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Cardiology: Wildform

Decision: Should You Play Wildform?

TL;DR: 

Unfortunately, this one probably isn't good enough.  And with only two warbands left to see the light of day in Season 3, it's probably not going to be good enough any time soon.

Factor: What does it even do?


This card is, admittedly, a little hard to get a handle on.  In it's most basic form, it gives you a chance to permanently increase the damage of your range 1-2 attacks, with the potential to grab some other bonuses.  Unfortunately, you're almost completely at the mercy of the dice as to which bonus you'll get: +1 move, +1 wounds, or +1 defense.  Assuming an unaugmented level 2 caster, your chances of getting each of the bonuses is as follows:
  • 25% - +1 move
  • 11% - +1 wounds
  • 3%   - +1 defense
The other 61% of the time, you're getting nothing.  Sorry.  Obviously, you can bump up the chance of success with other cards, but we'll have to see if that's worth your trouble later on. 

One thing that is really interesting about Wildform is that it gives a permanent buff to your caster without using an upgrade slot.  This is pretty rare in and of itself; there are only a few other gambits that can do this.  Perhaps more importantly, one of the buffs that it gives out is the equivalent of Great Strength, an extremely solid card.  If you're looking for more damage, but you're short on options in your upgrade deck, you might be tempted to grab Wildform.  But first, it's worth considering....

Factor: Who is this even for?


Well, since there's no way to give a non-wizard the ability to cast spells, you're already limited to nine warbands if you want to make use of Wildform; and eight of those bands only pack a single wizard.  For the majority of those casters, either the wizard itself isn't really that great or the the benefit they might gain from Wildform isn't really impressive.

No matter what you roll on a successful Wilform check, you're going to get an extra damage to your melee attacks.  For that reason, it might be best to focus on casters who use melee attacks for their primary damage output.  This will likely drop Vortemis, Ylthari, and Stormsire out of the running.  Fecula has a ranged attack, but it's base damage is lower than the above three, so she's more likely to gain a significant advantage from buffing her melee attack.  While you might want to cast Wildform with these fighters, it's probably not your best option.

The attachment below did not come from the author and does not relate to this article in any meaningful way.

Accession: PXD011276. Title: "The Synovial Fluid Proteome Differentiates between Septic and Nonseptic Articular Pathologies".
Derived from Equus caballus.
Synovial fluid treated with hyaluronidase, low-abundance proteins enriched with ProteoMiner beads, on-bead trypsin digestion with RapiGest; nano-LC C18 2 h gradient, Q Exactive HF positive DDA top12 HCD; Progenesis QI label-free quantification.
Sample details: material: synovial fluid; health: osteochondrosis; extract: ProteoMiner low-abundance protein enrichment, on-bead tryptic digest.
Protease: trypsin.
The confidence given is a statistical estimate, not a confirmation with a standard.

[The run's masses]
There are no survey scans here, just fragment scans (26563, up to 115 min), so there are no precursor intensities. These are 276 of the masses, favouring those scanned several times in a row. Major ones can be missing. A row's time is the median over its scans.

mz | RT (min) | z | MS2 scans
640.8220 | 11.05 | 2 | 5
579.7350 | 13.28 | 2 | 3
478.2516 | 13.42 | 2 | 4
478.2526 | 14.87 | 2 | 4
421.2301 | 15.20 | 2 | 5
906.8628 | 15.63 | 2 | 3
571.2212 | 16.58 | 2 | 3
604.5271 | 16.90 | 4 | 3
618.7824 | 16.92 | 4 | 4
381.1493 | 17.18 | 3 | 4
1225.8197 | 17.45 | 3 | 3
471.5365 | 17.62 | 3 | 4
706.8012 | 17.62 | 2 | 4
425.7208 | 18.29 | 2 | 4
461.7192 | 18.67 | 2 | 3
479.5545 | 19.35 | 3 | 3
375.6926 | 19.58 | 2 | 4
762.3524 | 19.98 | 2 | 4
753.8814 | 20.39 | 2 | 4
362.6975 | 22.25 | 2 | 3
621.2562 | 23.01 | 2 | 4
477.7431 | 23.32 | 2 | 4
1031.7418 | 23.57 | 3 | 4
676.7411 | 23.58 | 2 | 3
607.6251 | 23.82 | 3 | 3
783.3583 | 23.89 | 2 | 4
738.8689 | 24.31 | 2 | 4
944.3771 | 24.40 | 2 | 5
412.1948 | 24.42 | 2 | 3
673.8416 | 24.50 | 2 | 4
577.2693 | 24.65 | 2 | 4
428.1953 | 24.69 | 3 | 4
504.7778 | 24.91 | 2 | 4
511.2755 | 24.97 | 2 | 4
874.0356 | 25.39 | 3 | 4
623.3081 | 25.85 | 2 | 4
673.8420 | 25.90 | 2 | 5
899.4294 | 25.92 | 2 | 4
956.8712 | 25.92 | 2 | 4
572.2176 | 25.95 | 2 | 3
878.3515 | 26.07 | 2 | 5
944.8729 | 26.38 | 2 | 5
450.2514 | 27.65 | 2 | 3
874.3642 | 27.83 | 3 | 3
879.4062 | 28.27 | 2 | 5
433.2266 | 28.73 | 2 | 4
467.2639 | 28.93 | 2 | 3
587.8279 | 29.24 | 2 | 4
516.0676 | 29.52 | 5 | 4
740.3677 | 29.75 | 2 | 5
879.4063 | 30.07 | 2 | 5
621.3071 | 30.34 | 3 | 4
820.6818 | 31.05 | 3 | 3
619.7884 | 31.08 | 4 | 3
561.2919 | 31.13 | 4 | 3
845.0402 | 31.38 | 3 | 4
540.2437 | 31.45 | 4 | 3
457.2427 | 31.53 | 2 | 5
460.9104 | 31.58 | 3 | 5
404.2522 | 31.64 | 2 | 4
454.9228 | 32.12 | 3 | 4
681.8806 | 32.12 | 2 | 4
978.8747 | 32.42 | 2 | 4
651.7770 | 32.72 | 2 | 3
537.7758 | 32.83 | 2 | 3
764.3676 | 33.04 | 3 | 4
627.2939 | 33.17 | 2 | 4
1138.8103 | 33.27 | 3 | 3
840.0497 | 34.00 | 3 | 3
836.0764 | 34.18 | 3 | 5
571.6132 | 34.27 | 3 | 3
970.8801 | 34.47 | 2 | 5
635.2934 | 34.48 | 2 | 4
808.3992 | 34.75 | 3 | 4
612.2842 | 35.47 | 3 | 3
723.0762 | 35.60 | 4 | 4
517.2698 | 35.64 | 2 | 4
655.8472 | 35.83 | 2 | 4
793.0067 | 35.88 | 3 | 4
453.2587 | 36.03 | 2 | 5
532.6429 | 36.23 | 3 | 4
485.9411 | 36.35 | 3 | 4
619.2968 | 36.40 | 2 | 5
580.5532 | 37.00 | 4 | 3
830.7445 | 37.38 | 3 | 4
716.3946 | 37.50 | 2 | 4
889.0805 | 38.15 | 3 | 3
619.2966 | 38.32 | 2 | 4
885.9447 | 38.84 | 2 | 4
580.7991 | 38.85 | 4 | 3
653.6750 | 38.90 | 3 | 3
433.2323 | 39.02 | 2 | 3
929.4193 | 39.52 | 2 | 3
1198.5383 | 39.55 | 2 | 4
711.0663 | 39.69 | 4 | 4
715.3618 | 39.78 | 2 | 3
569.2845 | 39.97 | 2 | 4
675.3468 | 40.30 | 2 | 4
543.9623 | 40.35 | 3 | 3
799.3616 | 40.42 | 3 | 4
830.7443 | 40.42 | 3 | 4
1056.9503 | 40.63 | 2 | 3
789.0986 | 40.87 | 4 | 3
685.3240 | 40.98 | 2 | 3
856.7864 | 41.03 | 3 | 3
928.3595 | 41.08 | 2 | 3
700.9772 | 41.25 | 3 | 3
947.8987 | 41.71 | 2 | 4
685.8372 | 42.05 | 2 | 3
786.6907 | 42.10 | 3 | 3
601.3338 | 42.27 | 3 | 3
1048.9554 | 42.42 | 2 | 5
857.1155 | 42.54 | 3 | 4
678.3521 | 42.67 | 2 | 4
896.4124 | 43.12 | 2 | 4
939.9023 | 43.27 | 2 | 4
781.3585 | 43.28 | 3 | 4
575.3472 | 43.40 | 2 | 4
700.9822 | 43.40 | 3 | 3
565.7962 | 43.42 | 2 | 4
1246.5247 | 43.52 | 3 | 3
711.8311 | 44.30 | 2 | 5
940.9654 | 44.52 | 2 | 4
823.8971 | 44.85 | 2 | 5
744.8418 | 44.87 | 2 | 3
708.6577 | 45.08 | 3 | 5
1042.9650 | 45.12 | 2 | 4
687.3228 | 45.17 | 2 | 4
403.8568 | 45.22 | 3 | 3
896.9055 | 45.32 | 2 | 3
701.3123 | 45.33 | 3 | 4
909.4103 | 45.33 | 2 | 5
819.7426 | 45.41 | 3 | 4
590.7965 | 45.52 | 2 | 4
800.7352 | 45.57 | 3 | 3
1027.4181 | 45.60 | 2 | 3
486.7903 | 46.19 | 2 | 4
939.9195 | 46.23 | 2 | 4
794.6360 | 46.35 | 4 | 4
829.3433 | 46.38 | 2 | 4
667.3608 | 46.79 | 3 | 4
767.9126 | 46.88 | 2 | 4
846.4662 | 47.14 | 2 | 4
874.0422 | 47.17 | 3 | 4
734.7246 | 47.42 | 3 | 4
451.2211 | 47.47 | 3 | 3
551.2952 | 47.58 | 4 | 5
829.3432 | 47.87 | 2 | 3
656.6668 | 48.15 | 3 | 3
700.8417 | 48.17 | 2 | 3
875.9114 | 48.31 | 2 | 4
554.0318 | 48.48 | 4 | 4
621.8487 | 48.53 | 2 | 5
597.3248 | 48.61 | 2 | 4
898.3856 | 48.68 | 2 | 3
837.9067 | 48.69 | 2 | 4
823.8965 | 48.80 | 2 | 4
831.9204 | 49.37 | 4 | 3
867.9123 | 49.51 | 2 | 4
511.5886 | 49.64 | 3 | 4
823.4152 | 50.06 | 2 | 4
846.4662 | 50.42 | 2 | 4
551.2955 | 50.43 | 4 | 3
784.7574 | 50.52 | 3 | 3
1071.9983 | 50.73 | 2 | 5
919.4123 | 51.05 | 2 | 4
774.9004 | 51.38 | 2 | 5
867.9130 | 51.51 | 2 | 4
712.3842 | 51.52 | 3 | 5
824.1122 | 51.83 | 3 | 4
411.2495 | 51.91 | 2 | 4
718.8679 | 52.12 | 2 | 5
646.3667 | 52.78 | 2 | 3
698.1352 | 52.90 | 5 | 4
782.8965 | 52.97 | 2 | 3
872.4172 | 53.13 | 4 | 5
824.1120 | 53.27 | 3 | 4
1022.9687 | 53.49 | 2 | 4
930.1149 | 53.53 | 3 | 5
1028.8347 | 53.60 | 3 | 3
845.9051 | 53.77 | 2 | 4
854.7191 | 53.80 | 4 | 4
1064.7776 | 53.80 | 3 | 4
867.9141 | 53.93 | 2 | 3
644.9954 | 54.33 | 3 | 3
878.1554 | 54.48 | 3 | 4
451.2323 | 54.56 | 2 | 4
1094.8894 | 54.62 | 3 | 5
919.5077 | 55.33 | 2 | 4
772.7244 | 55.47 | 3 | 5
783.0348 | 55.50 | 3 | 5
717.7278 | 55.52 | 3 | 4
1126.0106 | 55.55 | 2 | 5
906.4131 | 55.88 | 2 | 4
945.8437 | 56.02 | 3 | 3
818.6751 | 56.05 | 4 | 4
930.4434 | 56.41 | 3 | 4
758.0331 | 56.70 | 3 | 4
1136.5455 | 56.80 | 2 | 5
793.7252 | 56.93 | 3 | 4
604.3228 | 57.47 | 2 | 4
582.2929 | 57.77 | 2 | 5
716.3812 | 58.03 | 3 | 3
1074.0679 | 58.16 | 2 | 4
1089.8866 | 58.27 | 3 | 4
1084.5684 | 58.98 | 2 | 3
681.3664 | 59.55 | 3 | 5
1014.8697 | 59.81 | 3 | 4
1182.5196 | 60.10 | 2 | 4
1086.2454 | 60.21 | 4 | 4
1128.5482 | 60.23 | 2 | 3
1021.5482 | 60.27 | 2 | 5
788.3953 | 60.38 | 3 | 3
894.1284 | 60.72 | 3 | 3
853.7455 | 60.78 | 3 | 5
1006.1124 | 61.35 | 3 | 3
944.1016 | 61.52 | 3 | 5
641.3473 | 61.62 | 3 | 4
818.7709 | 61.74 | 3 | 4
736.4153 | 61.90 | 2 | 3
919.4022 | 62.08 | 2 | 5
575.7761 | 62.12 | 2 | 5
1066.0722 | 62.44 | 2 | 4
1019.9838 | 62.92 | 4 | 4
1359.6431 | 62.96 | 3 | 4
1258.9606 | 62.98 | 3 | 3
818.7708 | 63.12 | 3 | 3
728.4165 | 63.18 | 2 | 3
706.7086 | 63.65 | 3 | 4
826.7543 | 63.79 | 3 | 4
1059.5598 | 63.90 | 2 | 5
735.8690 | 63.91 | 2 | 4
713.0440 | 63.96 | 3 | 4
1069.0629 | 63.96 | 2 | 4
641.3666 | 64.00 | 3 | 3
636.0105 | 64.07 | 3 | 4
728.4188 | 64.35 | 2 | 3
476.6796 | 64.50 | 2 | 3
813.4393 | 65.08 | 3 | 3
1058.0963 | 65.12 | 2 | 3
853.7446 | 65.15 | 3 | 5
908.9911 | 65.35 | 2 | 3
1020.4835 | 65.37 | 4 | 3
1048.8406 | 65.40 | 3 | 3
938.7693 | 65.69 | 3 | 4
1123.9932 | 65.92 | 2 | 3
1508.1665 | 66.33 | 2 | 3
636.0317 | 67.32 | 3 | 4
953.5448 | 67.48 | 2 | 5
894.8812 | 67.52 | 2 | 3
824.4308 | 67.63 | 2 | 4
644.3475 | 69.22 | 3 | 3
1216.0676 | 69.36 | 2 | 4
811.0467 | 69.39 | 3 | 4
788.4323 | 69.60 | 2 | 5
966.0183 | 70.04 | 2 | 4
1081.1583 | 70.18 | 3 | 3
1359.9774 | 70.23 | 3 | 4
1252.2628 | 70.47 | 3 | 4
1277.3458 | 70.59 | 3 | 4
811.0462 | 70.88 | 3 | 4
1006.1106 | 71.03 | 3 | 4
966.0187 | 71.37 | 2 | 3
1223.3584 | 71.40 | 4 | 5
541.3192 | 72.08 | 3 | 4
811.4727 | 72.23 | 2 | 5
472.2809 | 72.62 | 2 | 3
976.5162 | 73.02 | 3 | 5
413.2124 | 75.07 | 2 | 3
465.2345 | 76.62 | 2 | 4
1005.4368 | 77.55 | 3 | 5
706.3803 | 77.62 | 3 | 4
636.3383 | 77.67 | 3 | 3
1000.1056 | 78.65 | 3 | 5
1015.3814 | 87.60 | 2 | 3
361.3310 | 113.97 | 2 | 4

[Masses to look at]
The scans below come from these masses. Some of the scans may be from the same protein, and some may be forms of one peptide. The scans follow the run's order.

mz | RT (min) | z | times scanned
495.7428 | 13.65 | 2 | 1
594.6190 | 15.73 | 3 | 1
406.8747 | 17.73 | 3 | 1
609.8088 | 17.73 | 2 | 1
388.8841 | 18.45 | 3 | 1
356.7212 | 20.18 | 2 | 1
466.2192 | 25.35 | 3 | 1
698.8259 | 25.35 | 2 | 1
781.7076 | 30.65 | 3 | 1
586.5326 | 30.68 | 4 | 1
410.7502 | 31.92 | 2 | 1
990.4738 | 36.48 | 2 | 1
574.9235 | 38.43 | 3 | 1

Of the remaining casters, unaugmented Rastus and Ammis can't even hope to successfully cast the spell, nor can uninspired Theddra, Fellhoof, or Karthaen.  That's not to say they can't benefit from Wildform (in fact, we think those fighters are some of the best targets for it), just that you're going to have to invest extra cards into getting it to work.

Finally, we have Zarbag - who is likely too squishy and unimpressive to justify much spellcasting - and The Briar Queen.  The big green ghosty might make a solid target for Wild Form, but if you're looking to make a killing machine out of her, there are already a lot of options that don't have a chance to totally fail.

So who is it for?  If you're going to insist on using Wildform, you should probably be packing a wizard who is: